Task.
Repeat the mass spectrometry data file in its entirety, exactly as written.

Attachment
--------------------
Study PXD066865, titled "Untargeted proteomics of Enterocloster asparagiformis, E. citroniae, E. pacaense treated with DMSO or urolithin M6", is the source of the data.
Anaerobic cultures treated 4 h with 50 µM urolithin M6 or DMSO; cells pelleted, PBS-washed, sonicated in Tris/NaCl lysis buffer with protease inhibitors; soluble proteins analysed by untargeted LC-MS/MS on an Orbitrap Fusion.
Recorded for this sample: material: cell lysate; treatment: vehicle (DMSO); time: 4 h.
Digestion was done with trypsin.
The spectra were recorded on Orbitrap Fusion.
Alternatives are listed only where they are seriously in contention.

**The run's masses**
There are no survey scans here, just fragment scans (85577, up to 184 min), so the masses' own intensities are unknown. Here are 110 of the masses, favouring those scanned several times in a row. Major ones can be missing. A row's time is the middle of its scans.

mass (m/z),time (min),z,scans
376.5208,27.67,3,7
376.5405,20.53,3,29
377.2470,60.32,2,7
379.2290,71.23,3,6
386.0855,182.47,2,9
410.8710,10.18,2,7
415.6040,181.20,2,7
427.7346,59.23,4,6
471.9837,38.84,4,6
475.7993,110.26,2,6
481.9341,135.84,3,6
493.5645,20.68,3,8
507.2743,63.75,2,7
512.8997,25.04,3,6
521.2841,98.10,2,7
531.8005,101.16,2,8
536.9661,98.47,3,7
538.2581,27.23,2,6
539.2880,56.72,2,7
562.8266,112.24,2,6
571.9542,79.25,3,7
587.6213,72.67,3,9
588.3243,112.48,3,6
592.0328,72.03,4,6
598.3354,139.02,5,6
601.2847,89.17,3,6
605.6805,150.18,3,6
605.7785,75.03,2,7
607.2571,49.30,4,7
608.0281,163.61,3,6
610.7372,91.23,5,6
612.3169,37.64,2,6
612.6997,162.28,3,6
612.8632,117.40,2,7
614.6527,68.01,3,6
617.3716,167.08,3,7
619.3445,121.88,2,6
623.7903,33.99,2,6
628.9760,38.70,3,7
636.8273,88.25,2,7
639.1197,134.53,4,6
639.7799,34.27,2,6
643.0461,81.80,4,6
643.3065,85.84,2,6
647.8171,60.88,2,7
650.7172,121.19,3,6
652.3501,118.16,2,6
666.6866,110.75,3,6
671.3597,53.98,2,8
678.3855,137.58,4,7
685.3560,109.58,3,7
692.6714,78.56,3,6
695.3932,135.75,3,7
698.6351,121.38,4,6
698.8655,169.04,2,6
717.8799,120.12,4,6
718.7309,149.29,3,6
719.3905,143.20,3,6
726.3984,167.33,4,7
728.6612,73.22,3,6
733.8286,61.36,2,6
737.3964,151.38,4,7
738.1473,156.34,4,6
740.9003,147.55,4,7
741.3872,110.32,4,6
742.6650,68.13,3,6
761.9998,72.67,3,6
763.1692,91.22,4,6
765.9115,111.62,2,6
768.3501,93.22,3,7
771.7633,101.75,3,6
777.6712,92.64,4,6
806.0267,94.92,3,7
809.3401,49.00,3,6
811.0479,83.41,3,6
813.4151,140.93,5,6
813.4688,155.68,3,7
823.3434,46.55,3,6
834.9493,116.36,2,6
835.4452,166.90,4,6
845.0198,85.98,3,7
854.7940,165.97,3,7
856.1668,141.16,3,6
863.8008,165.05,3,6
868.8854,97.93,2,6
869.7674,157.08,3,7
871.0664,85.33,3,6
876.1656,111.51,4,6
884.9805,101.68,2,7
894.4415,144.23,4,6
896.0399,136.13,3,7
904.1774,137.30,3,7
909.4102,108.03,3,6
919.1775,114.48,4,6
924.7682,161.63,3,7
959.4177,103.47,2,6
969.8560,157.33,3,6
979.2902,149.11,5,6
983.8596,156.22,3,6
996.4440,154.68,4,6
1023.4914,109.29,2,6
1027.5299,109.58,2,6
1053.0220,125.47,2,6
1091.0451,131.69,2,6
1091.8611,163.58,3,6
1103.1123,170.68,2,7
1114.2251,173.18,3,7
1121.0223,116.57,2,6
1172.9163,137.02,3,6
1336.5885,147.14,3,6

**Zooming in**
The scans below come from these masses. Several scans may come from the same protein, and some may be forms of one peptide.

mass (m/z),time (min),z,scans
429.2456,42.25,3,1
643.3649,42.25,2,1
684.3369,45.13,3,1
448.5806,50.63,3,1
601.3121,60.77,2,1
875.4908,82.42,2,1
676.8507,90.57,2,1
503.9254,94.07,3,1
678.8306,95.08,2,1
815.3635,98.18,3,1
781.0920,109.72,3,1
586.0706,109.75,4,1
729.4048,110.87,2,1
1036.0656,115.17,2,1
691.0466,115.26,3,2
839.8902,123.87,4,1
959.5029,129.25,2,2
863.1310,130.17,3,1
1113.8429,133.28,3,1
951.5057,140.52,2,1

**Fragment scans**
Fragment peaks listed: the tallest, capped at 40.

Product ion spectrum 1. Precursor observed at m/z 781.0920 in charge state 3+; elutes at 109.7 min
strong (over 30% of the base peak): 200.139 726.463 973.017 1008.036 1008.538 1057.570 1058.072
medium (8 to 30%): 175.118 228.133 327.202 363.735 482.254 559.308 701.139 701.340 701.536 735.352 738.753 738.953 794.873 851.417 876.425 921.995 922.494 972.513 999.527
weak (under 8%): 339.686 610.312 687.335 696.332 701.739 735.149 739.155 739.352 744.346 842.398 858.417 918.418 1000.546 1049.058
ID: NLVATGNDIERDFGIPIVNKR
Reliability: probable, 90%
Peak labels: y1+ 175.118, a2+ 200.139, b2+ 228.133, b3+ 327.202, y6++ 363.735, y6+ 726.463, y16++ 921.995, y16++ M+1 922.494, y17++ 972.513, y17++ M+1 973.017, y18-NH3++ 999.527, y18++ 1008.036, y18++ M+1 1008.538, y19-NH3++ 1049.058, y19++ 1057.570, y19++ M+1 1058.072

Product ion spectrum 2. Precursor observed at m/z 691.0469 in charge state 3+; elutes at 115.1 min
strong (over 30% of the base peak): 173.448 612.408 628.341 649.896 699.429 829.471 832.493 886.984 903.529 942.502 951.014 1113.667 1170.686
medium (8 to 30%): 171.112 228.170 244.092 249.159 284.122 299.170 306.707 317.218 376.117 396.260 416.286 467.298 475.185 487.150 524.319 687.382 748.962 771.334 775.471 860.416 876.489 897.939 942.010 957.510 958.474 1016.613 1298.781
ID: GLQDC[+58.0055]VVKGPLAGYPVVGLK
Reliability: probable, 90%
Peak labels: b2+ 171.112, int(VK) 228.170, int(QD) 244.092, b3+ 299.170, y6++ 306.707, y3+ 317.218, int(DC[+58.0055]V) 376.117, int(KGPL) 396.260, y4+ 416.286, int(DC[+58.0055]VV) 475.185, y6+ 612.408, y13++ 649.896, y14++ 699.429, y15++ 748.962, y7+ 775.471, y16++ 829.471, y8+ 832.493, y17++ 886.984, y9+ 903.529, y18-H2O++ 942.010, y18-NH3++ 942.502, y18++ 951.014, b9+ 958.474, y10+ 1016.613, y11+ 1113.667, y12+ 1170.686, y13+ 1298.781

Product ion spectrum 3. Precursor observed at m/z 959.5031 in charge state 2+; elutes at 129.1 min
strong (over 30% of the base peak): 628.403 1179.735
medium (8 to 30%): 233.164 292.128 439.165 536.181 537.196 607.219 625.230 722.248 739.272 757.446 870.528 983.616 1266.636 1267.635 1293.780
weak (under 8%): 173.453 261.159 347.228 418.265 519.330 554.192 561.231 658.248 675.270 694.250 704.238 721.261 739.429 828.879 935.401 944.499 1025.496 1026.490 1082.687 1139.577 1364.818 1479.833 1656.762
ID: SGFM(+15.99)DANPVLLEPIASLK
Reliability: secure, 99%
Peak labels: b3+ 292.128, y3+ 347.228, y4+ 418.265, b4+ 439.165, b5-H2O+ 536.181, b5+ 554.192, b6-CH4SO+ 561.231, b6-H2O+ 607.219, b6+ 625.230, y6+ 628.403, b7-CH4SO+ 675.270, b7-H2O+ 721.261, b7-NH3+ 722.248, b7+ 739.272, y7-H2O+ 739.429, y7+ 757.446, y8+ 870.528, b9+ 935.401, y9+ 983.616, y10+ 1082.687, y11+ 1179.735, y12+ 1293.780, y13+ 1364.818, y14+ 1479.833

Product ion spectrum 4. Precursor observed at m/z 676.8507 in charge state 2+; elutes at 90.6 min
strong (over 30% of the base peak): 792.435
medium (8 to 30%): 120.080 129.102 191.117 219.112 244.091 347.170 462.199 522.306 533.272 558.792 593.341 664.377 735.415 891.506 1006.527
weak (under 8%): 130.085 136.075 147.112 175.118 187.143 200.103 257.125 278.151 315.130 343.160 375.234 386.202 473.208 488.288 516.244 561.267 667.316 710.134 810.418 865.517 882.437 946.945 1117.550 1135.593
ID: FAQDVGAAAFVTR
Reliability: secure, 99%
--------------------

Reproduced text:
Study PXD066865, titled "Untargeted proteomics of Enterocloster asparagiformis, E. citroniae, E. pacaense treated with DMSO or urolithin M6", is the source of the data.
Anaerobic cultures treated 4 h with 50 µM urolithin M6 or DMSO; cells pelleted, PBS-washed, sonicated in Tris/NaCl lysis buffer with protease inhibitors; soluble proteins analysed by untargeted LC-MS/MS on an Orbitrap Fusion.
Recorded for this sample: material: cell lysate; treatment: vehicle (DMSO); time: 4 h.
Digestion was done with trypsin.
The spectra were recorded on Orbitrap Fusion.
Alternatives are listed only where they are seriously in contention.

**The run's masses**
There are no survey scans here, just fragment scans (85577, up to 184 min), so the masses' own intensities are unknown. Here are 110 of the masses, favouring those scanned several times in a row. Major ones can be missing. A row's time is the middle of its scans.

mass (m/z),time (min),z,scans
376.5208,27.67,3,7
376.5405,20.53,3,29
377.2470,60.32,2,7
379.2290,71.23,3,6
386.0855,182.47,2,9
410.8710,10.18,2,7
415.6040,181.20,2,7
427.7346,59.23,4,6
471.9837,38.84,4,6
475.7993,110.26,2,6
481.9341,135.84,3,6
493.5645,20.68,3,8
507.2743,63.75,2,7
512.8997,25.04,3,6
521.2841,98.10,2,7
531.8005,101.16,2,8
536.9661,98.47,3,7
538.2581,27.23,2,6
539.2880,56.72,2,7
562.8266,112.24,2,6
571.9542,79.25,3,7
587.6213,72.67,3,9
588.3243,112.48,3,6
592.0328,72.03,4,6
598.3354,139.02,5,6
601.2847,89.17,3,6
605.6805,150.18,3,6
605.7785,75.03,2,7
607.2571,49.30,4,7
608.0281,163.61,3,6
610.7372,91.23,5,6
612.3169,37.64,2,6
612.6997,162.28,3,6
612.8632,117.40,2,7
614.6527,68.01,3,6
617.3716,167.08,3,7
619.3445,121.88,2,6
623.7903,33.99,2,6
628.9760,38.70,3,7
636.8273,88.25,2,7
639.1197,134.53,4,6
639.7799,34.27,2,6
643.0461,81.80,4,6
643.3065,85.84,2,6
647.8171,60.88,2,7
650.7172,121.19,3,6
652.3501,118.16,2,6
666.6866,110.75,3,6
671.3597,53.98,2,8
678.3855,137.58,4,7
685.3560,109.58,3,7
692.6714,78.56,3,6
695.3932,135.75,3,7
698.6351,121.38,4,6
698.8655,169.04,2,6
717.8799,120.12,4,6
718.7309,149.29,3,6
719.3905,143.20,3,6
726.3984,167.33,4,7
728.6612,73.22,3,6
733.8286,61.36,2,6
737.3964,151.38,4,7
738.1473,156.34,4,6
740.9003,147.55,4,7
741.3872,110.32,4,6
742.6650,68.13,3,6
761.9998,72.67,3,6
763.1692,91.22,4,6
765.9115,111.62,2,6
768.3501,93.22,3,7
771.7633,101.75,3,6
777.6712,92.64,4,6
806.0267,94.92,3,7
809.3401,49.00,3,6
811.0479,83.41,3,6
813.4151,140.93,5,6
813.4688,155.68,3,7
823.3434,46.55,3,6
834.9493,116.36,2,6
835.4452,166.90,4,6
845.0198,85.98,3,7
854.7940,165.97,3,7
856.1668,141.16,3,6
863.8008,165.05,3,6
868.8854,97.93,2,6
869.7674,157.08,3,7
871.0664,85.33,3,6
876.1656,111.51,4,6
884.9805,101.68,2,7
894.4415,144.23,4,6
896.0399,136.13,3,7
904.1774,137.30,3,7
909.4102,108.03,3,6
919.1775,114.48,4,6
924.7682,161.63,3,7
959.4177,103.47,2,6
969.8560,157.33,3,6
979.2902,149.11,5,6
983.8596,156.22,3,6
996.4440,154.68,4,6
1023.4914,109.29,2,6
1027.5299,109.58,2,6
1053.0220,125.47,2,6
1091.0451,131.69,2,6
1091.8611,163.58,3,6
1103.1123,170.68,2,7
1114.2251,173.18,3,7
1121.0223,116.57,2,6
1172.9163,137.02,3,6
1336.5885,147.14,3,6

**Zooming in**
The scans below come from these masses. Several scans may come from the same protein, and some may be forms of one peptide.

mass (m/z),time (min),z,scans
429.2456,42.25,3,1
643.3649,42.25,2,1
684.3369,45.13,3,1
448.5806,50.63,3,1
601.3121,60.77,2,1
875.4908,82.42,2,1
676.8507,90.57,2,1
503.9254,94.07,3,1
678.8306,95.08,2,1
815.3635,98.18,3,1
781.0920,109.72,3,1
586.0706,109.75,4,1
729.4048,110.87,2,1
1036.0656,115.17,2,1
691.0466,115.26,3,2
839.8902,123.87,4,1
959.5029,129.25,2,2
863.1310,130.17,3,1
1113.8429,133.28,3,1
951.5057,140.52,2,1

**Fragment scans**
Fragment peaks listed: the tallest, capped at 40.

Product ion spectrum 1. Precursor observed at m/z 781.0920 in charge state 3+; elutes at 109.7 min
strong (over 30% of the base peak): 200.139 726.463 973.017 1008.036 1008.538 1057.570 1058.072
medium (8 to 30%): 175.118 228.133 327.202 363.735 482.254 559.308 701.139 701.340 701.536 735.352 738.753 738.953 794.873 851.417 876.425 921.995 922.494 972.513 999.527
weak (under 8%): 339.686 610.312 687.335 696.332 701.739 735.149 739.155 739.352 744.346 842.398 858.417 918.418 1000.546 1049.058
ID: NLVATGNDIERDFGIPIVNKR
Reliability: probable, 90%
Peak labels: y1+ 175.118, a2+ 200.139, b2+ 228.133, b3+ 327.202, y6++ 363.735, y6+ 726.463, y16++ 921.995, y16++ M+1 922.494, y17++ 972.513, y17++ M+1 973.017, y18-NH3++ 999.527, y18++ 1008.036, y18++ M+1 1008.538, y19-NH3++ 1049.058, y19++ 1057.570, y19++ M+1 1058.072

Product ion spectrum 2. Precursor observed at m/z 691.0469 in charge state 3+; elutes at 115.1 min
strong (over 30% of the base peak): 173.448 612.408 628.341 649.896 699.429 829.471 832.493 886.984 903.529 942.502 951.014 1113.667 1170.686
medium (8 to 30%): 171.112 228.170 244.092 249.159 284.122 299.170 306.707 317.218 376.117 396.260 416.286 467.298 475.185 487.150 524.319 687.382 748.962 771.334 775.471 860.416 876.489 897.939 942.010 957.510 958.474 1016.613 1298.781
ID: GLQDC[+58.0055]VVKGPLAGYPVVGLK
Reliability: probable, 90%
Peak labels: b2+ 171.112, int(VK) 228.170, int(QD) 244.092, b3+ 299.170, y6++ 306.707, y3+ 317.218, int(DC[+58.0055]V) 376.117, int(KGPL) 396.260, y4+ 416.286, int(DC[+58.0055]VV) 475.185, y6+ 612.408, y13++ 649.896, y14++ 699.429, y15++ 748.962, y7+ 775.471, y16++ 829.471, y8+ 832.493, y17++ 886.984, y9+ 903.529, y18-H2O++ 942.010, y18-NH3++ 942.502, y18++ 951.014, b9+ 958.474, y10+ 1016.613, y11+ 1113.667, y12+ 1170.686, y13+ 1298.781

Product ion spectrum 3. Precursor observed at m/z 959.5031 in charge state 2+; elutes at 129.1 min
strong (over 30% of the base peak): 628.403 1179.735
medium (8 to 30%): 233.164 292.128 439.165 536.181 537.196 607.219 625.230 722.248 739.272 757.446 870.528 983.616 1266.636 1267.635 1293.780
weak (under 8%): 173.453 261.159 347.228 418.265 519.330 554.192 561.231 658.248 675.270 694.250 704.238 721.261 739.429 828.879 935.401 944.499 1025.496 1026.490 1082.687 1139.577 1364.818 1479.833 1656.762
ID: SGFM(+15.99)DANPVLLEPIASLK
Reliability: secure, 99%
Peak labels: b3+ 292.128, y3+ 347.228, y4+ 418.265, b4+ 439.165, b5-H2O+ 536.181, b5+ 554.192, b6-CH4SO+ 561.231, b6-H2O+ 607.219, b6+ 625.230, y6+ 628.403, b7-CH4SO+ 675.270, b7-H2O+ 721.261, b7-NH3+ 722.248, b7+ 739.272, y7-H2O+ 739.429, y7+ 757.446, y8+ 870.528, b9+ 935.401, y9+ 983.616, y10+ 1082.687, y11+ 1179.735, y12+ 1293.780, y13+ 1364.818, y14+ 1479.833

Product ion spectrum 4. Precursor observed at m/z 676.8507 in charge state 2+; elutes at 90.6 min
strong (over 30% of the base peak): 792.435
medium (8 to 30%): 120.080 129.102 191.117 219.112 244.091 347.170 462.199 522.306 533.272 558.792 593.341 664.377 735.415 891.506 1006.527
weak (under 8%): 130.085 136.075 147.112 175.118 187.143 200.103 257.125 278.151 315.130 343.160 375.234 386.202 473.208 488.288 516.244 561.267 667.316 710.134 810.418 865.517 882.437 946.945 1117.550 1135.593
ID: FAQDVGAAAFVTR
Reliability: secure, 99%